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Traces That Remain:
A Pictorial History of the Early Days of the Bahá'í Faith among the Japanese

by Barbara R. Sims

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Chapter 80

80. Okinawa, Ryukyu Islands

For several years after World War II, the Ryukyu Islands was under United States occupation. In 1972 the islands reverted to Japan. There were American Bahá'ís attached to the U.S. forces stationed on the islands from time to time before and after reversion. Their activities were, of necessity, largely with other Americans.

In the Nine Year Plan, 1964, opening the Ryukyu Islands was a goal given to the National Spiritual Assembly of North East Asia by the Universal House of Justice.

Dr. Toshio Suzuki and his wife were living in the Nagasaki Hazira at the time. Upon hearing of this goal, Dr. Suzuki made a week-long trip by himself to Okinawa for the purpose of teaching the Faith.

He went by boat from Kagoshima to Naha and then by bus and on foot to the villages in the north. In those days, Okinawa was a poor area but Dr. Suzuki found the people warm and friendly. He said he showed his teaching album and talked to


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April 1971. A party at a Chinese restaurant on the occasion of Mrs. Lee becoming a Bahá'í. She is sitting at the left. Next to her is Miss Hayashi and a friend, Mrs. Suzuki. Standing are Mrs. Lawrence and Mrs. Setsuko Barcus.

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about thirty people. Then he had to return to Nagasaki and could not follow up.

In 1967 Mrs. Caroline Lawrence settled in Naha, Okinawa; the first pioneer to the Ryukyu Islands. She could not stay there without work but luckily she was hired almost immediately by Mr. Isei Kohazame to teach at his English school. As Mrs. Lawrence worked on the local economy, she could make friends among the residents. She provided continuity. Most of the early Okinawan Bahá'ís were contacts of hers.

Mr. Kohazame had been to the United States in about 1952 and had seen the House of Worship in Wilmette, Illinois. Mrs. Lawrence recalled that although he didn't become a Bahá'í until several years later (1978), he was a great help in the work of spreading the Faith. She wrote, "He not only gave me a job, he also met all visiting Bahá'ís. He arranged meetings, parties and made arrangements for Hand of the Cause Mr. Featherstone to meet with the governor of Okinawa and the mayor of Naha." Mr. Kohazame's school facilities were used for the election of the first Local Spiritual Assembly of Naha in 1971.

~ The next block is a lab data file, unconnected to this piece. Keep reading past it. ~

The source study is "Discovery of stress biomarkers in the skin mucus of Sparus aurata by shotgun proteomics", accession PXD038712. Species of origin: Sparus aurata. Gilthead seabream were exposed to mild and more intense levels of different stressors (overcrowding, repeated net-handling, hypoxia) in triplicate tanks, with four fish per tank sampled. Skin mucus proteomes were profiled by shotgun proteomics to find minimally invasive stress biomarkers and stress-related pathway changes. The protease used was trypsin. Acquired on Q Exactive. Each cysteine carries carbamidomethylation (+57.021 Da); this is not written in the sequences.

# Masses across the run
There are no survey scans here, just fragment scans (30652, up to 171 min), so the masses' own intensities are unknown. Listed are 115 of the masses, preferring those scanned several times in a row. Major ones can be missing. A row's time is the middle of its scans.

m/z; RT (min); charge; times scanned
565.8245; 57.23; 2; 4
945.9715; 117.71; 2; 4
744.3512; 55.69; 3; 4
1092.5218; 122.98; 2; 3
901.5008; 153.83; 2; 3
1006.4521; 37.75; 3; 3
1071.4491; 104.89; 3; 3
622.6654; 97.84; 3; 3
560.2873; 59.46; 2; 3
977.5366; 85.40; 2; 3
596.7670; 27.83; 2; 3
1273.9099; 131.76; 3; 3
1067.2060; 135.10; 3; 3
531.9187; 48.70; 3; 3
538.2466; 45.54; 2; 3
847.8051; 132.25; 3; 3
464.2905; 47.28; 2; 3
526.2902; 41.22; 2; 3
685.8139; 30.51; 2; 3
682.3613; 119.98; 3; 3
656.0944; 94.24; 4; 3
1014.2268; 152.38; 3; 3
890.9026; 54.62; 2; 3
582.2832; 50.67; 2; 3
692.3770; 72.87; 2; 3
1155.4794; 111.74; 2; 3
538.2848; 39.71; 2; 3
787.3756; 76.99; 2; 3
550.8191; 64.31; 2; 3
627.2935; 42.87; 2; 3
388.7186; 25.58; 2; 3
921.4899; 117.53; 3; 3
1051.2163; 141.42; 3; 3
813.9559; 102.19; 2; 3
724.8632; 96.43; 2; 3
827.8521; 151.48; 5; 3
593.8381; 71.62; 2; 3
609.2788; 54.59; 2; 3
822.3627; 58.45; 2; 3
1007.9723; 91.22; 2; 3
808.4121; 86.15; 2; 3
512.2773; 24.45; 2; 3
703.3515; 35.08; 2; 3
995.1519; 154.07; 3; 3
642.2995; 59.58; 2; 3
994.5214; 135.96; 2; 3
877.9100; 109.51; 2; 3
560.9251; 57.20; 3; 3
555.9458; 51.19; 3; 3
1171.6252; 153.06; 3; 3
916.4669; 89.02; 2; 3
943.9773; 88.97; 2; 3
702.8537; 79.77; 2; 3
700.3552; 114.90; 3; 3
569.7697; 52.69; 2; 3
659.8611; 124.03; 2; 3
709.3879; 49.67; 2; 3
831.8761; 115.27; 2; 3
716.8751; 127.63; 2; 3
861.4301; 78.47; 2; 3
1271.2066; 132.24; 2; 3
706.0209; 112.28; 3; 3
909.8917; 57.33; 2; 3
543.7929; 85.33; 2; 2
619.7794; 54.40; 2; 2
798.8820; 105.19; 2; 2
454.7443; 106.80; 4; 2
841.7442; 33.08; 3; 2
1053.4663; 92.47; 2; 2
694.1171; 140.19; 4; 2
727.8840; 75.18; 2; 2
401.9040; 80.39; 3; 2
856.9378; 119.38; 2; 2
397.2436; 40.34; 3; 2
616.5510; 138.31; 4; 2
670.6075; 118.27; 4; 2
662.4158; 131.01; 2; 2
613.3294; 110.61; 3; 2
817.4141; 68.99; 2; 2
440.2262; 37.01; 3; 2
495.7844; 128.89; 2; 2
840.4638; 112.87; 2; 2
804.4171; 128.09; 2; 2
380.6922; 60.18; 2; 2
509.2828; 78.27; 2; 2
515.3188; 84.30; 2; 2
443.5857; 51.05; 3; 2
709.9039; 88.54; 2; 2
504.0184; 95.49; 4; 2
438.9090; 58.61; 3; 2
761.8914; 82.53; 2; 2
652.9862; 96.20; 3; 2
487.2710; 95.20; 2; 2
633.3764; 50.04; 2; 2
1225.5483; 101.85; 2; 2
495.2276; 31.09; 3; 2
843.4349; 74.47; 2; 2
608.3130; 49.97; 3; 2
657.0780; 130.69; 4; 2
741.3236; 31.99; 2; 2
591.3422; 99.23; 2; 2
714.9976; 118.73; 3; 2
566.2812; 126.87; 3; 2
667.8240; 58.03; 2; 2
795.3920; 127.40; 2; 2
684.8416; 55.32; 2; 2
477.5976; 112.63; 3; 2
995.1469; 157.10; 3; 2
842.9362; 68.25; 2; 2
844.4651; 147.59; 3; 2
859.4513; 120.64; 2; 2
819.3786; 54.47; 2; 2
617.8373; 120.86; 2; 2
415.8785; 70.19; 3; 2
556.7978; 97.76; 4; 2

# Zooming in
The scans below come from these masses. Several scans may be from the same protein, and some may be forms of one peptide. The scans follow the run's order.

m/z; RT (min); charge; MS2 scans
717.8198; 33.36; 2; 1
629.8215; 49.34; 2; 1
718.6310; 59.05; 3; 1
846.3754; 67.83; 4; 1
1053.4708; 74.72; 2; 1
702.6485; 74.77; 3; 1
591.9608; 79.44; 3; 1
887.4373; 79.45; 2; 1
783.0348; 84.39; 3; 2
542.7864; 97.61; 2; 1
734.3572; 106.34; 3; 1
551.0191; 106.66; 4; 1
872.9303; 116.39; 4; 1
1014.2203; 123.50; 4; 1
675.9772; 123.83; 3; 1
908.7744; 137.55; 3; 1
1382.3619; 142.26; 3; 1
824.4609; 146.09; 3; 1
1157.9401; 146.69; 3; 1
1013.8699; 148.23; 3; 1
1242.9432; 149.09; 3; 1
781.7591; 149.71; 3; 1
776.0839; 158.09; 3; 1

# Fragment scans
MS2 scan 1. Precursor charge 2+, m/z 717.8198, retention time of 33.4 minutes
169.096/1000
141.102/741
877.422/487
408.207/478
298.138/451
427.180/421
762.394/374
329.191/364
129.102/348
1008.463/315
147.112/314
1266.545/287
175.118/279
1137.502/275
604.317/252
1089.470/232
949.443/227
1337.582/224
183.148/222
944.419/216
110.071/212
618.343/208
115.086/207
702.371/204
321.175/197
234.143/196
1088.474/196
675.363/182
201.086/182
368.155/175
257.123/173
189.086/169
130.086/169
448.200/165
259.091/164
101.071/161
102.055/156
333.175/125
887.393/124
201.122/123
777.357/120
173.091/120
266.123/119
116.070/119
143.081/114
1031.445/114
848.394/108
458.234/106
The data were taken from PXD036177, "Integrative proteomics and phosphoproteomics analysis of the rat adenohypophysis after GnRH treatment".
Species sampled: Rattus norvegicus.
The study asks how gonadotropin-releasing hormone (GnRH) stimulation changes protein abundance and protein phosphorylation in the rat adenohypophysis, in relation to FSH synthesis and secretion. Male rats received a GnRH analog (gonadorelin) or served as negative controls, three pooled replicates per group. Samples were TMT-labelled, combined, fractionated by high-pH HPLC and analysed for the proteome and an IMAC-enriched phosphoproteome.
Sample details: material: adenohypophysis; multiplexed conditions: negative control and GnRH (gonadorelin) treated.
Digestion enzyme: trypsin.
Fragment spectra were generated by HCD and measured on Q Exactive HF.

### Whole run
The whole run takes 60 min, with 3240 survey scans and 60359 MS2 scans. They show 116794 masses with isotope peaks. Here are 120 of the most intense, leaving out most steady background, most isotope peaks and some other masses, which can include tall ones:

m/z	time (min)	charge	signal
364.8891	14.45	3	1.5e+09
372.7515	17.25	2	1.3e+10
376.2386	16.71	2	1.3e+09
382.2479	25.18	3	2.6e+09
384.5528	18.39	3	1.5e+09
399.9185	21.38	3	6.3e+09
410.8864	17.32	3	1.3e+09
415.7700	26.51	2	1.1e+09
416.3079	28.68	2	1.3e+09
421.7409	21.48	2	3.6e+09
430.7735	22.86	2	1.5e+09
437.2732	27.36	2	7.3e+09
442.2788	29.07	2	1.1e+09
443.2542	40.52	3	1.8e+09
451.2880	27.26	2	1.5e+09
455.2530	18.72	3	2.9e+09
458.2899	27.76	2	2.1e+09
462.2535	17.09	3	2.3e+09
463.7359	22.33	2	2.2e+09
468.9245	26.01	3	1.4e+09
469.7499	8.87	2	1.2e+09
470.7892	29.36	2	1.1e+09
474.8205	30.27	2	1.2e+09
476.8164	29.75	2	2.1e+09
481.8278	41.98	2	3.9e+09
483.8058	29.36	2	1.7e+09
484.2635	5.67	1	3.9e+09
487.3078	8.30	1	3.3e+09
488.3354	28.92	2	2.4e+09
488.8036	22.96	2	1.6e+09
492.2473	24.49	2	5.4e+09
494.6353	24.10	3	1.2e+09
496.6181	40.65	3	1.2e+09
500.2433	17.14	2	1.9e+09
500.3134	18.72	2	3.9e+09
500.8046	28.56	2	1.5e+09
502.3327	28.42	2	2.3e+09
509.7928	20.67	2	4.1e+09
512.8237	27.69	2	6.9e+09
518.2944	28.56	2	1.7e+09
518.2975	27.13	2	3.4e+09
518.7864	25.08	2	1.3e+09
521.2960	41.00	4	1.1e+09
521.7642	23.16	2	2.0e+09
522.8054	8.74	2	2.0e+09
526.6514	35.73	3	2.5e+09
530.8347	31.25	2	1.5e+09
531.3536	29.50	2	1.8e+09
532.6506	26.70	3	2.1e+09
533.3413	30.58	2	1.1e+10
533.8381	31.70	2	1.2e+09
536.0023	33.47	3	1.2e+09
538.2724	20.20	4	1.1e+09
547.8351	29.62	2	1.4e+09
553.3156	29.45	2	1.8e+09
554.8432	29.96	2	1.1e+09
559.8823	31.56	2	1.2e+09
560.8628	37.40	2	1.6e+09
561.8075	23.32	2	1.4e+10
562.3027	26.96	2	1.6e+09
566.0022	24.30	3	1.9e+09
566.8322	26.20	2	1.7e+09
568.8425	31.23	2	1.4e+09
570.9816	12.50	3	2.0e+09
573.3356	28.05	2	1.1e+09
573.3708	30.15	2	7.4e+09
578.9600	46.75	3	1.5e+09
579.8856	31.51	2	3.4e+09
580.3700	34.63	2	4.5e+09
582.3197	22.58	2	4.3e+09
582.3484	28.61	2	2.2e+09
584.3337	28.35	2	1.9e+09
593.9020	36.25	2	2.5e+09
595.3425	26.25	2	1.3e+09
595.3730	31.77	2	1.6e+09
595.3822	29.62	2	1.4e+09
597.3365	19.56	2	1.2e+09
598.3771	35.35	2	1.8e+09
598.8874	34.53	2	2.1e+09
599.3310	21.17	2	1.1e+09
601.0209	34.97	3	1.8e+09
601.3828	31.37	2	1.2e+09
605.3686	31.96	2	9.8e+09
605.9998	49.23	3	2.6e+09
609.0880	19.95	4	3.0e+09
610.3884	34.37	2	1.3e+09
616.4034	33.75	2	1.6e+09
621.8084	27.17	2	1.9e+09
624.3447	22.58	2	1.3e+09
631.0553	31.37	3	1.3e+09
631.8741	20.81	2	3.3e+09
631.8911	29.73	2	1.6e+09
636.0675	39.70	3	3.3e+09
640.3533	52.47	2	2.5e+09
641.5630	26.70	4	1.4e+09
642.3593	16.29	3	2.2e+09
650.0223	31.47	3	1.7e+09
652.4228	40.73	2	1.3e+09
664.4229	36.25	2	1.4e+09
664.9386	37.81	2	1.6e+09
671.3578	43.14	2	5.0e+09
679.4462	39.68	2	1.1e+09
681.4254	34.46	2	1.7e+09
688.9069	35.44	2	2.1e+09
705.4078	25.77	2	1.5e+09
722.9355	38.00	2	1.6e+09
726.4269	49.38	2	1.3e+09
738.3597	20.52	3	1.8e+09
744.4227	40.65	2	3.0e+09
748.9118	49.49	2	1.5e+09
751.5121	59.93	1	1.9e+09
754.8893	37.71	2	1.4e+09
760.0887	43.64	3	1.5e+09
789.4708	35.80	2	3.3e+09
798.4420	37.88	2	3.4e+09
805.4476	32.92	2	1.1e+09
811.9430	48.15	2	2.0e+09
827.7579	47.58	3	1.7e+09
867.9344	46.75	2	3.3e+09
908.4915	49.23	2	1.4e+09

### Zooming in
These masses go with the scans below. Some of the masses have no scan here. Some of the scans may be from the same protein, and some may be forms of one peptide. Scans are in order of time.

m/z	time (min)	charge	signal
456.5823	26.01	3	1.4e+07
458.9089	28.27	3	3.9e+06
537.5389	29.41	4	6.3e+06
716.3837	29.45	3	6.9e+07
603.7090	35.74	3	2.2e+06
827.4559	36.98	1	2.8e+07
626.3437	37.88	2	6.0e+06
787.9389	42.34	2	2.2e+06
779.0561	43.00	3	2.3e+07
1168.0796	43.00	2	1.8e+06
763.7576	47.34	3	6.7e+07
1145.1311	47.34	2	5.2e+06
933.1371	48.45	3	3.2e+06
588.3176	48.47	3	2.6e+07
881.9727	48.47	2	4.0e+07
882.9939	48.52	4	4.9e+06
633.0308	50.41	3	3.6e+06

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The first Local Spiritual Assembly of the Bahá'ís of Naha, Okinawa, Japan, 1971. Left to right. Mr. Robert Ephriam, Mrs. Grace Lee, Mrs. Kazuko Natomi, Mrs. Caroline Lawrence, Mr. Akio Natomi, Mr. Hiroshi Yonamine, Mr. William Myers, Mr. William Clements and Mrs. Lynda Myers.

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Hand of the Cause Mr. Featherstone giving Bahá'í literature to the mayor of Naha, 1972.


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In 1972 Mr. Koreo Yuasa (right) of Hiroshima went to Okinawa with Mr. Vahdat for teaching and deepening. Mr. and Mrs. Seikou Tamashiro, shown here with their daughters, had become the first Bahá'ís of Nishihara, Okinawa, the previous year. The first Local Spiritual Assembly of Nishihara was formed that year, 1972.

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During 1970 and 1971 a number of Americans attached to the U.S. Forces became Bahá'ís but it wasn't until April 1971 that the first residents of Okinawa accepted the Faith; Mrs. Grace Lee, a resident of Okinawa but a citizen of Taiwan, April 8; Mr. and Mrs. Akio Natomi, April 15; Mr. Hiroshi Yonamine, April 17; Mr. and Mrs. Seikou Tamashiro, April 18. Others soon followed. A few days later, Ridvan 1971, the first two local spiritual assemblies were formed; one in Naha and the other in Chatan. The latter was composed entirely of Americans attached to the U.S. Forces. As they rotated, Chatan lost its assembly status. Naha had active Okinawa residents and could maintain its status through the years.

Several pioneers in Japan visited the Okinawa Bahá'í community in the 1970s to help with the work. Among them were Mr. Rouhollah Mumtazi in his capacity as counsellor, Counsellor Vicente Samaniego from the Philippines, Mr. Heshmat Vahdat, Mrs. Barbara Sims, Mr. Philip Marangella, Miss Toni Mantel, Mr. Jim Jamison and Mr. Charles Duncan, who later decided to move to Okinawa permanently.

In the 1970s Japanese also arose to teach in Okinawa; Mr. Masaaki Ushibata, he had been among the first Japanese to travel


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Hand of the Cause Mr. Collis Featherstone and his wife Madge, both on the left side, visit the friends in Naha, Okinawa, 1974. It was Mrs. Featherstone's first visit, but Mr. Featherstone's second.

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abroad for the Faith (New Guinea, 1968); Miss Kazuko Hayashi (Bray), Miss Kuniko Inoue and Mr. Koreo Yuasa.

In 1970 when Universal House of Justice member Mr. Hugh Chance heard of the work being done in Okinawa, he was moved to write an encouraging letter to the group. He reminisced that exactly twenty-five years before, he, as a young naval officer, not yet a Bahá'í, was on a ship anchored at Naha harbor riding out a typhoon. His ship also visited Yokohama.

Mr. Collis Featherstone was the only Hand of the Cause to visit Okinawa. In May 1972 he presented the book, "The Proclamation of Bahá'u'lláh" to the mayor of Naha and he also met the governor of Okinawa. Mr. Featherstone came again in 1974 and 1988 with his wife Madge.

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